Tudor Books from Henry VII to Elizabeth I

Credit: Bibliothèque municipale de Lyon / Jean-Luc Bouchier

Book of Hours of Mary of England, Queen of France, 1500–1505. Vellum (95 leaves), 38 miniatures. In the collection of Bibliothèque Municipale de Lyon.

Last week the Metropolitan Museum of Art in New York opened a splashy new exhibition, The Tudors: Art and Majesty in Renaissance England. Spanning King Henry VII’s seizure of the throne in 1485 to the death of his granddaughter Queen Elizabeth I in 1603, the Tudor era was certainly dramatic, if not treacherous—and it was also a time when the arts thrived. In this exhibition, more than 100 objects bring all of that to the fore through vibrant portraits, tapestries, sculpture, armor, and, of course, Tudor books and manuscripts.

Books and manuscripts on view include:

The Book of Hours of Mary of England, Queen of France (pictured above), tempera on vellum ca. 1495-1500 with miniature attributed to the Master of Claude de France, ca. 1514. This book was gifted by King Louis XII to his bride, Mary, sister to Henry VIII. She later presented it to Henry.

Two editions of Astronomicum Caesareum, an astrological text used by royalty to map the stars to make critical decisions, printed in 1540 by Georg and Petrus Apianus with hand-colored woodcuts by Michael Ostendorfer. According to the Met, “Henry VIII, who owned the finest contemporary books on the market, likely kept his copy alongside other astronomical books in the Secret Jewel House at the Tower of London.” Watch this book “in motion” here.

“Acts of the Apostles and the Apocalypse,” a stunning Flemish manuscript on vellum, ca. 1519–27, with a miniature attributed to Lucas Horenbout (Flemish, Ghent 1490/95–London 1544) or Susanna Horenbout (active ca. 1520–1550). The illustrations show the Tudor dragon and greyhound, Tudor roses, and the Beaufort portcullis of Henry VIII’s grandmother.

© British Library Board, 2.A.XVI

Jean Mallard (French, active 1534/1553) The Psalter of Henry VIII, 1540, tempera on parchment. In the collection of the British Library.

The Psalter of Henry VIII (1540, pictured at left). This tempera on parchment prayerbook, with miniatures by the French artist Jean Mallard, was used by the king himself—it even features his handwritten annotations.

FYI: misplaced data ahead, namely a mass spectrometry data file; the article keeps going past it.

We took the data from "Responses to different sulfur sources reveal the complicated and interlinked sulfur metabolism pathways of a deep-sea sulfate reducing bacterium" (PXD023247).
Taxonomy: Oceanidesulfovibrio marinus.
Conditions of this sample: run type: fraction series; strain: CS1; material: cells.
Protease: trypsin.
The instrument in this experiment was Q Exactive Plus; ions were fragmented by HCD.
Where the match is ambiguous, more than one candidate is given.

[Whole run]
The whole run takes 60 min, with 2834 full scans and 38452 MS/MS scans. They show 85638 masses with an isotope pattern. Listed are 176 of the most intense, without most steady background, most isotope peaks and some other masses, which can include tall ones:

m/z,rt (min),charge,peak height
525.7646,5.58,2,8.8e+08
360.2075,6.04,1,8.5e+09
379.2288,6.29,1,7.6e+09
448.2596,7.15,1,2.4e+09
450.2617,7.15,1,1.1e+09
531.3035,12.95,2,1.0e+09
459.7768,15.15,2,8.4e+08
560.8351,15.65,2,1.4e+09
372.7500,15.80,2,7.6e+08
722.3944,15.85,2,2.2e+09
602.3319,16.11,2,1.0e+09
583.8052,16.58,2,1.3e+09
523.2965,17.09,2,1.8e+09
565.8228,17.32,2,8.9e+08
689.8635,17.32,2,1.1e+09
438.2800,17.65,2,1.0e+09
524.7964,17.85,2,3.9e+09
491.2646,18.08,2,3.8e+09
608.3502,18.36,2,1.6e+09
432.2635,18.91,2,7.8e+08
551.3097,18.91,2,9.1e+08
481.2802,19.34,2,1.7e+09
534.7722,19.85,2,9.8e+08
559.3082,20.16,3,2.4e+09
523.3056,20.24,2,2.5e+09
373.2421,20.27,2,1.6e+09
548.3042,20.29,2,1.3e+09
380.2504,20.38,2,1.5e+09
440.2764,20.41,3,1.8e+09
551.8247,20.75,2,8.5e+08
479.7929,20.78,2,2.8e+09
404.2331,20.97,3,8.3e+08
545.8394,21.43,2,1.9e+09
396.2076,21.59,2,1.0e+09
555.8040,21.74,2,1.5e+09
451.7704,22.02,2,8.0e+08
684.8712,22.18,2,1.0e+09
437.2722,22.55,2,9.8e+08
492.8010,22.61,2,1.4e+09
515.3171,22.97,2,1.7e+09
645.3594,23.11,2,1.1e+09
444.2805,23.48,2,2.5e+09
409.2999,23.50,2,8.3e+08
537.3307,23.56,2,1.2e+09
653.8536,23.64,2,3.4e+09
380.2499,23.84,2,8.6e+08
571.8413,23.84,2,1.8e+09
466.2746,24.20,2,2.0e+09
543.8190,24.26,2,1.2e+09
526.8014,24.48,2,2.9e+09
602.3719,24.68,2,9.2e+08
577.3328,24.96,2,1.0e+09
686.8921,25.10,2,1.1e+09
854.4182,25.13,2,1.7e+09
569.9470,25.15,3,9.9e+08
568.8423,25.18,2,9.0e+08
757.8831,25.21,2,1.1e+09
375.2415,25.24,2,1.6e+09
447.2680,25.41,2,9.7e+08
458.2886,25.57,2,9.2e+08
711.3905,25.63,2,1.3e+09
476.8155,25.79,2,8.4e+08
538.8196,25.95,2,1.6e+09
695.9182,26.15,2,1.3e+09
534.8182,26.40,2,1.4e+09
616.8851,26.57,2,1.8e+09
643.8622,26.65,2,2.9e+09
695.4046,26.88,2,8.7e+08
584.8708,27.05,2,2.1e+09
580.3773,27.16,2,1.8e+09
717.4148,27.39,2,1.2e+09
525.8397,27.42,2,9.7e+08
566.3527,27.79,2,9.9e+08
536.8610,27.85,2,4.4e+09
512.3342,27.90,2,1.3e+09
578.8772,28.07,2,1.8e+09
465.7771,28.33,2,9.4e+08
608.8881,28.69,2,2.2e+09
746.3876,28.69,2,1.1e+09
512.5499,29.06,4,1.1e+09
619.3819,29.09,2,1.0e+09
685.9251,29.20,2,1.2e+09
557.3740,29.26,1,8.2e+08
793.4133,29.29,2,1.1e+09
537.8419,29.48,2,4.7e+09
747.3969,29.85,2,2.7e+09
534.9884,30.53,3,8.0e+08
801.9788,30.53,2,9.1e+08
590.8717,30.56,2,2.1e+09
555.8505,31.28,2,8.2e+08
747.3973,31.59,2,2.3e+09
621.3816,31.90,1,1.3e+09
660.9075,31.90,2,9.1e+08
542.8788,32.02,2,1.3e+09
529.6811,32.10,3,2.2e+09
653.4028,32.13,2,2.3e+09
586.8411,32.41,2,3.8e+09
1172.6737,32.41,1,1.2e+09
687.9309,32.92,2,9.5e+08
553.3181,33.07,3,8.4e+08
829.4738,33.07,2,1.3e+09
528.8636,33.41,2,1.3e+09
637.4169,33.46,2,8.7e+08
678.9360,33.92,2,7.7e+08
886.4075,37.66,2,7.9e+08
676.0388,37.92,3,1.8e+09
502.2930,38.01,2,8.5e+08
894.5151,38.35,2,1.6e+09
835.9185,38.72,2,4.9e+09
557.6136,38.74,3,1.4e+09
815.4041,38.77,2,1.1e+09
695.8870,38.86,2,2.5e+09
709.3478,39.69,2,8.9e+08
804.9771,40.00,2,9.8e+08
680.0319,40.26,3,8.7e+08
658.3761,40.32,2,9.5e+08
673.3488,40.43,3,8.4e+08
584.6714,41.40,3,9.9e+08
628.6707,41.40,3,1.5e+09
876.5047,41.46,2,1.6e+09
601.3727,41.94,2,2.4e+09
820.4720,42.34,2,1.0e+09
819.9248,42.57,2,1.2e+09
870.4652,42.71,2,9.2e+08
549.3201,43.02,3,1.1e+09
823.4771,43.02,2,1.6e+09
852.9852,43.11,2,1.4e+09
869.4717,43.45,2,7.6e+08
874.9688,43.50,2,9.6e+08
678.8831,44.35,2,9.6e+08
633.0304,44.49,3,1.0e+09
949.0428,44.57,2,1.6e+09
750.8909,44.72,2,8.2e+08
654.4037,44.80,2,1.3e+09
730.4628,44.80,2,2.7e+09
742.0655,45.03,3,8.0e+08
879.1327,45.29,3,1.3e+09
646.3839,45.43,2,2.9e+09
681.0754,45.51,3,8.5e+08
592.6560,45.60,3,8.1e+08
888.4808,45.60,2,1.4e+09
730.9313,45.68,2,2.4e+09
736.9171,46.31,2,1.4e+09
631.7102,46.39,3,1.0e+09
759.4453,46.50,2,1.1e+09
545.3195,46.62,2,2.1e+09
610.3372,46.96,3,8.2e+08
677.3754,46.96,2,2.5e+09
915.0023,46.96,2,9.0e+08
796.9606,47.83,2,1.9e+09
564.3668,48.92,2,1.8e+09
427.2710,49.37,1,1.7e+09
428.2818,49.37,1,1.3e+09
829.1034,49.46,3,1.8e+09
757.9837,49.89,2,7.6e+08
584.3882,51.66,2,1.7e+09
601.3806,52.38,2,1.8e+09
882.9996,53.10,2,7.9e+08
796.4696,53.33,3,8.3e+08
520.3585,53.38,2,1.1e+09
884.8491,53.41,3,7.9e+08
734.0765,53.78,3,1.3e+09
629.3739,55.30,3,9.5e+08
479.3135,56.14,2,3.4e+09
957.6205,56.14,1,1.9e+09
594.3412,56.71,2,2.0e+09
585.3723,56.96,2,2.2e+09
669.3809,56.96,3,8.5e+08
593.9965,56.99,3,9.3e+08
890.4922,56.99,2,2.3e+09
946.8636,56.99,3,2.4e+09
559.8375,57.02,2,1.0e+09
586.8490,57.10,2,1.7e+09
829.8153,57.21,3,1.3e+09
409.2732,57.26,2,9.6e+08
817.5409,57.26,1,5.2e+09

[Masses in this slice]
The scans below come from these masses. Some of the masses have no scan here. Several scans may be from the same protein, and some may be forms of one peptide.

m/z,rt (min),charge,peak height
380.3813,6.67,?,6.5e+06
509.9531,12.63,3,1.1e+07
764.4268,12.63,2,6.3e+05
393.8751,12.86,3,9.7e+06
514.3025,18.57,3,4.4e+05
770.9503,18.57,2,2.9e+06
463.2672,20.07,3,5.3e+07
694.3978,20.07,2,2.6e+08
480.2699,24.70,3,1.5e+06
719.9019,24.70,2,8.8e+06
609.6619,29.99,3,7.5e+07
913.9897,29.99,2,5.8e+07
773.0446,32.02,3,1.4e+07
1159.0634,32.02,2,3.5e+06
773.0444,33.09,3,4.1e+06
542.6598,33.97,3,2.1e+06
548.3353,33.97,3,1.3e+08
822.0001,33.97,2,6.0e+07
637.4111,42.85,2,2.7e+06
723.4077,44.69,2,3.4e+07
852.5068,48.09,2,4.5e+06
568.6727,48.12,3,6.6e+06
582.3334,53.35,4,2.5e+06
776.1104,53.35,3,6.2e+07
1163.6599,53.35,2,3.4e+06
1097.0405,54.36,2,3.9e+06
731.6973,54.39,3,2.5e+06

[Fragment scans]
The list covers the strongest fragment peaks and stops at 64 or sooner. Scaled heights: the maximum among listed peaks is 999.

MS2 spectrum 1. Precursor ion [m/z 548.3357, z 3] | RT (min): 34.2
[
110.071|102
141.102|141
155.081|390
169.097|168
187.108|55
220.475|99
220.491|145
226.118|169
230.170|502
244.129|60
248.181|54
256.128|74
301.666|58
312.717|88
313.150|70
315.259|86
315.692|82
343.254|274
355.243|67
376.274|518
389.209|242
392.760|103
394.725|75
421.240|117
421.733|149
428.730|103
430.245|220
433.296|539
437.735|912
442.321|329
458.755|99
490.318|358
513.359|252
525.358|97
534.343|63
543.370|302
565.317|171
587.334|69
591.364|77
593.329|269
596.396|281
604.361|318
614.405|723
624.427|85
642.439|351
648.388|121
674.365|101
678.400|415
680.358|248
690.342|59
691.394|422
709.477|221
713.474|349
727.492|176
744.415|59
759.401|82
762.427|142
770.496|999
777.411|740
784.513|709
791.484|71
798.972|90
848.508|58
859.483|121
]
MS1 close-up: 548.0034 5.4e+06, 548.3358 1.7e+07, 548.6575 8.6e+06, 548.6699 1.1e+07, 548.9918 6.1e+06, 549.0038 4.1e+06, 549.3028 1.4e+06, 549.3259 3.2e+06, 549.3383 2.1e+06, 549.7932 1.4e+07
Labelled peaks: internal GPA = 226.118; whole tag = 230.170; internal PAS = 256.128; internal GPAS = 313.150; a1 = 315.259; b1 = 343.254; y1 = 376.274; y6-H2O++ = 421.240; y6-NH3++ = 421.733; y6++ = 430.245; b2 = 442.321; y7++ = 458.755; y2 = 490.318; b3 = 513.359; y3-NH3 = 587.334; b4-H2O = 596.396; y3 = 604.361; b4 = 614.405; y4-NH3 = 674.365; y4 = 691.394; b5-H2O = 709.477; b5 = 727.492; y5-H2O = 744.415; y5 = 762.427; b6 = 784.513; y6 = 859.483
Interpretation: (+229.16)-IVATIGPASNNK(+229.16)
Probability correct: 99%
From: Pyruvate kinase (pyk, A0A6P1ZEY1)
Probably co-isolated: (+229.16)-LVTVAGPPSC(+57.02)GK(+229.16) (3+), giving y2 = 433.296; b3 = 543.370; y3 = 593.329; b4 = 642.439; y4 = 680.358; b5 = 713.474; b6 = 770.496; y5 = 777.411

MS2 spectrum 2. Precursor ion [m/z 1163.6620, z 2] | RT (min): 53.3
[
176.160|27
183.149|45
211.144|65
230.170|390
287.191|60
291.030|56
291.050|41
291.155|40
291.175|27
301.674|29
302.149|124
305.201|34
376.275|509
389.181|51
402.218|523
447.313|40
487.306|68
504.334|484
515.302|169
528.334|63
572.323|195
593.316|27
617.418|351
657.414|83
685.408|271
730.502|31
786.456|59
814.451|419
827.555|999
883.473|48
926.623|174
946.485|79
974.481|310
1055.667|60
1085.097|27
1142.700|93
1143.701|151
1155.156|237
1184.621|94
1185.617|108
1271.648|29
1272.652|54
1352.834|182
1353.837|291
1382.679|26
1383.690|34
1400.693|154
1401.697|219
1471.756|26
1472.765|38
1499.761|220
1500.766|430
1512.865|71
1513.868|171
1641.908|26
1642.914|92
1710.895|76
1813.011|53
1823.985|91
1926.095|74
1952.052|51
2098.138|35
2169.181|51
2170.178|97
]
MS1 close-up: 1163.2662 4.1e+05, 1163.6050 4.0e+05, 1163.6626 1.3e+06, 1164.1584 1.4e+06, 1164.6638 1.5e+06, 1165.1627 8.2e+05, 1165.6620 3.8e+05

Two Bibles are highlighted: The Coverdale Bible, printed in 1535, with title page designed by Hans Holbein the Younger, and The Great Bible of 1540, printed on vellum, with title page attributed to Lucas Horenbout; the hand-tinted and parchment-printed edition on view was owned by Henry VIII.

Instruction of a Christen Woman by Juan Luis Vives was printed in London in 1557. Was this one of Queen Elizabeth I’s favorites? According to the Met, it was originally written in Latin for the young princess Mary.

Tabula Cebetis, and De Mortis Effectibus,” a 1507 scholarly manuscript transcribed by an Italian friar, was meant to be a gift for Henry VII.

Octonaries Upon the Vanitie and Inconstancie of the World,” ca. 1600, is an ink and watercolor manuscript made by a woman, Esther Inglis (French or British), who transcribed and painted devotional texts.

The First and Chief Groundes of Architecture Used in All the Auncient and Famous Monymentes (1563) by John Shute is the first architectural treatise printed in English. Shute wrote it at the request of King Edward VI, but it was published during the reign of Queen Elizabeth I.

Photo by Anna-Marie Kellen, courtesy of The Met

Installation view of The Tudors: Art and Majesty in Renaissance England, on view through January 8, 2023 at the Metropolitan Museum of Art. 

“English Renaissance literature of this time, particularly the plays of William Shakespeare, continues to be world famous today,” said exhibition co-curator Adam Eaker, associate curator in the department of European paintings. “This exhibition gives us the opportunity to introduce The Met’s audiences to the stunning visual arts of the period and the ways that both artists and patrons used imagery to navigate the treacherous waters of court life. Rather than an illustrated history of the Tudor monarchy, it offers a fresh look at the incredible figurative and decorative arts made or acquired for the court.”

The exhibition will remain on view through January 8, 2023.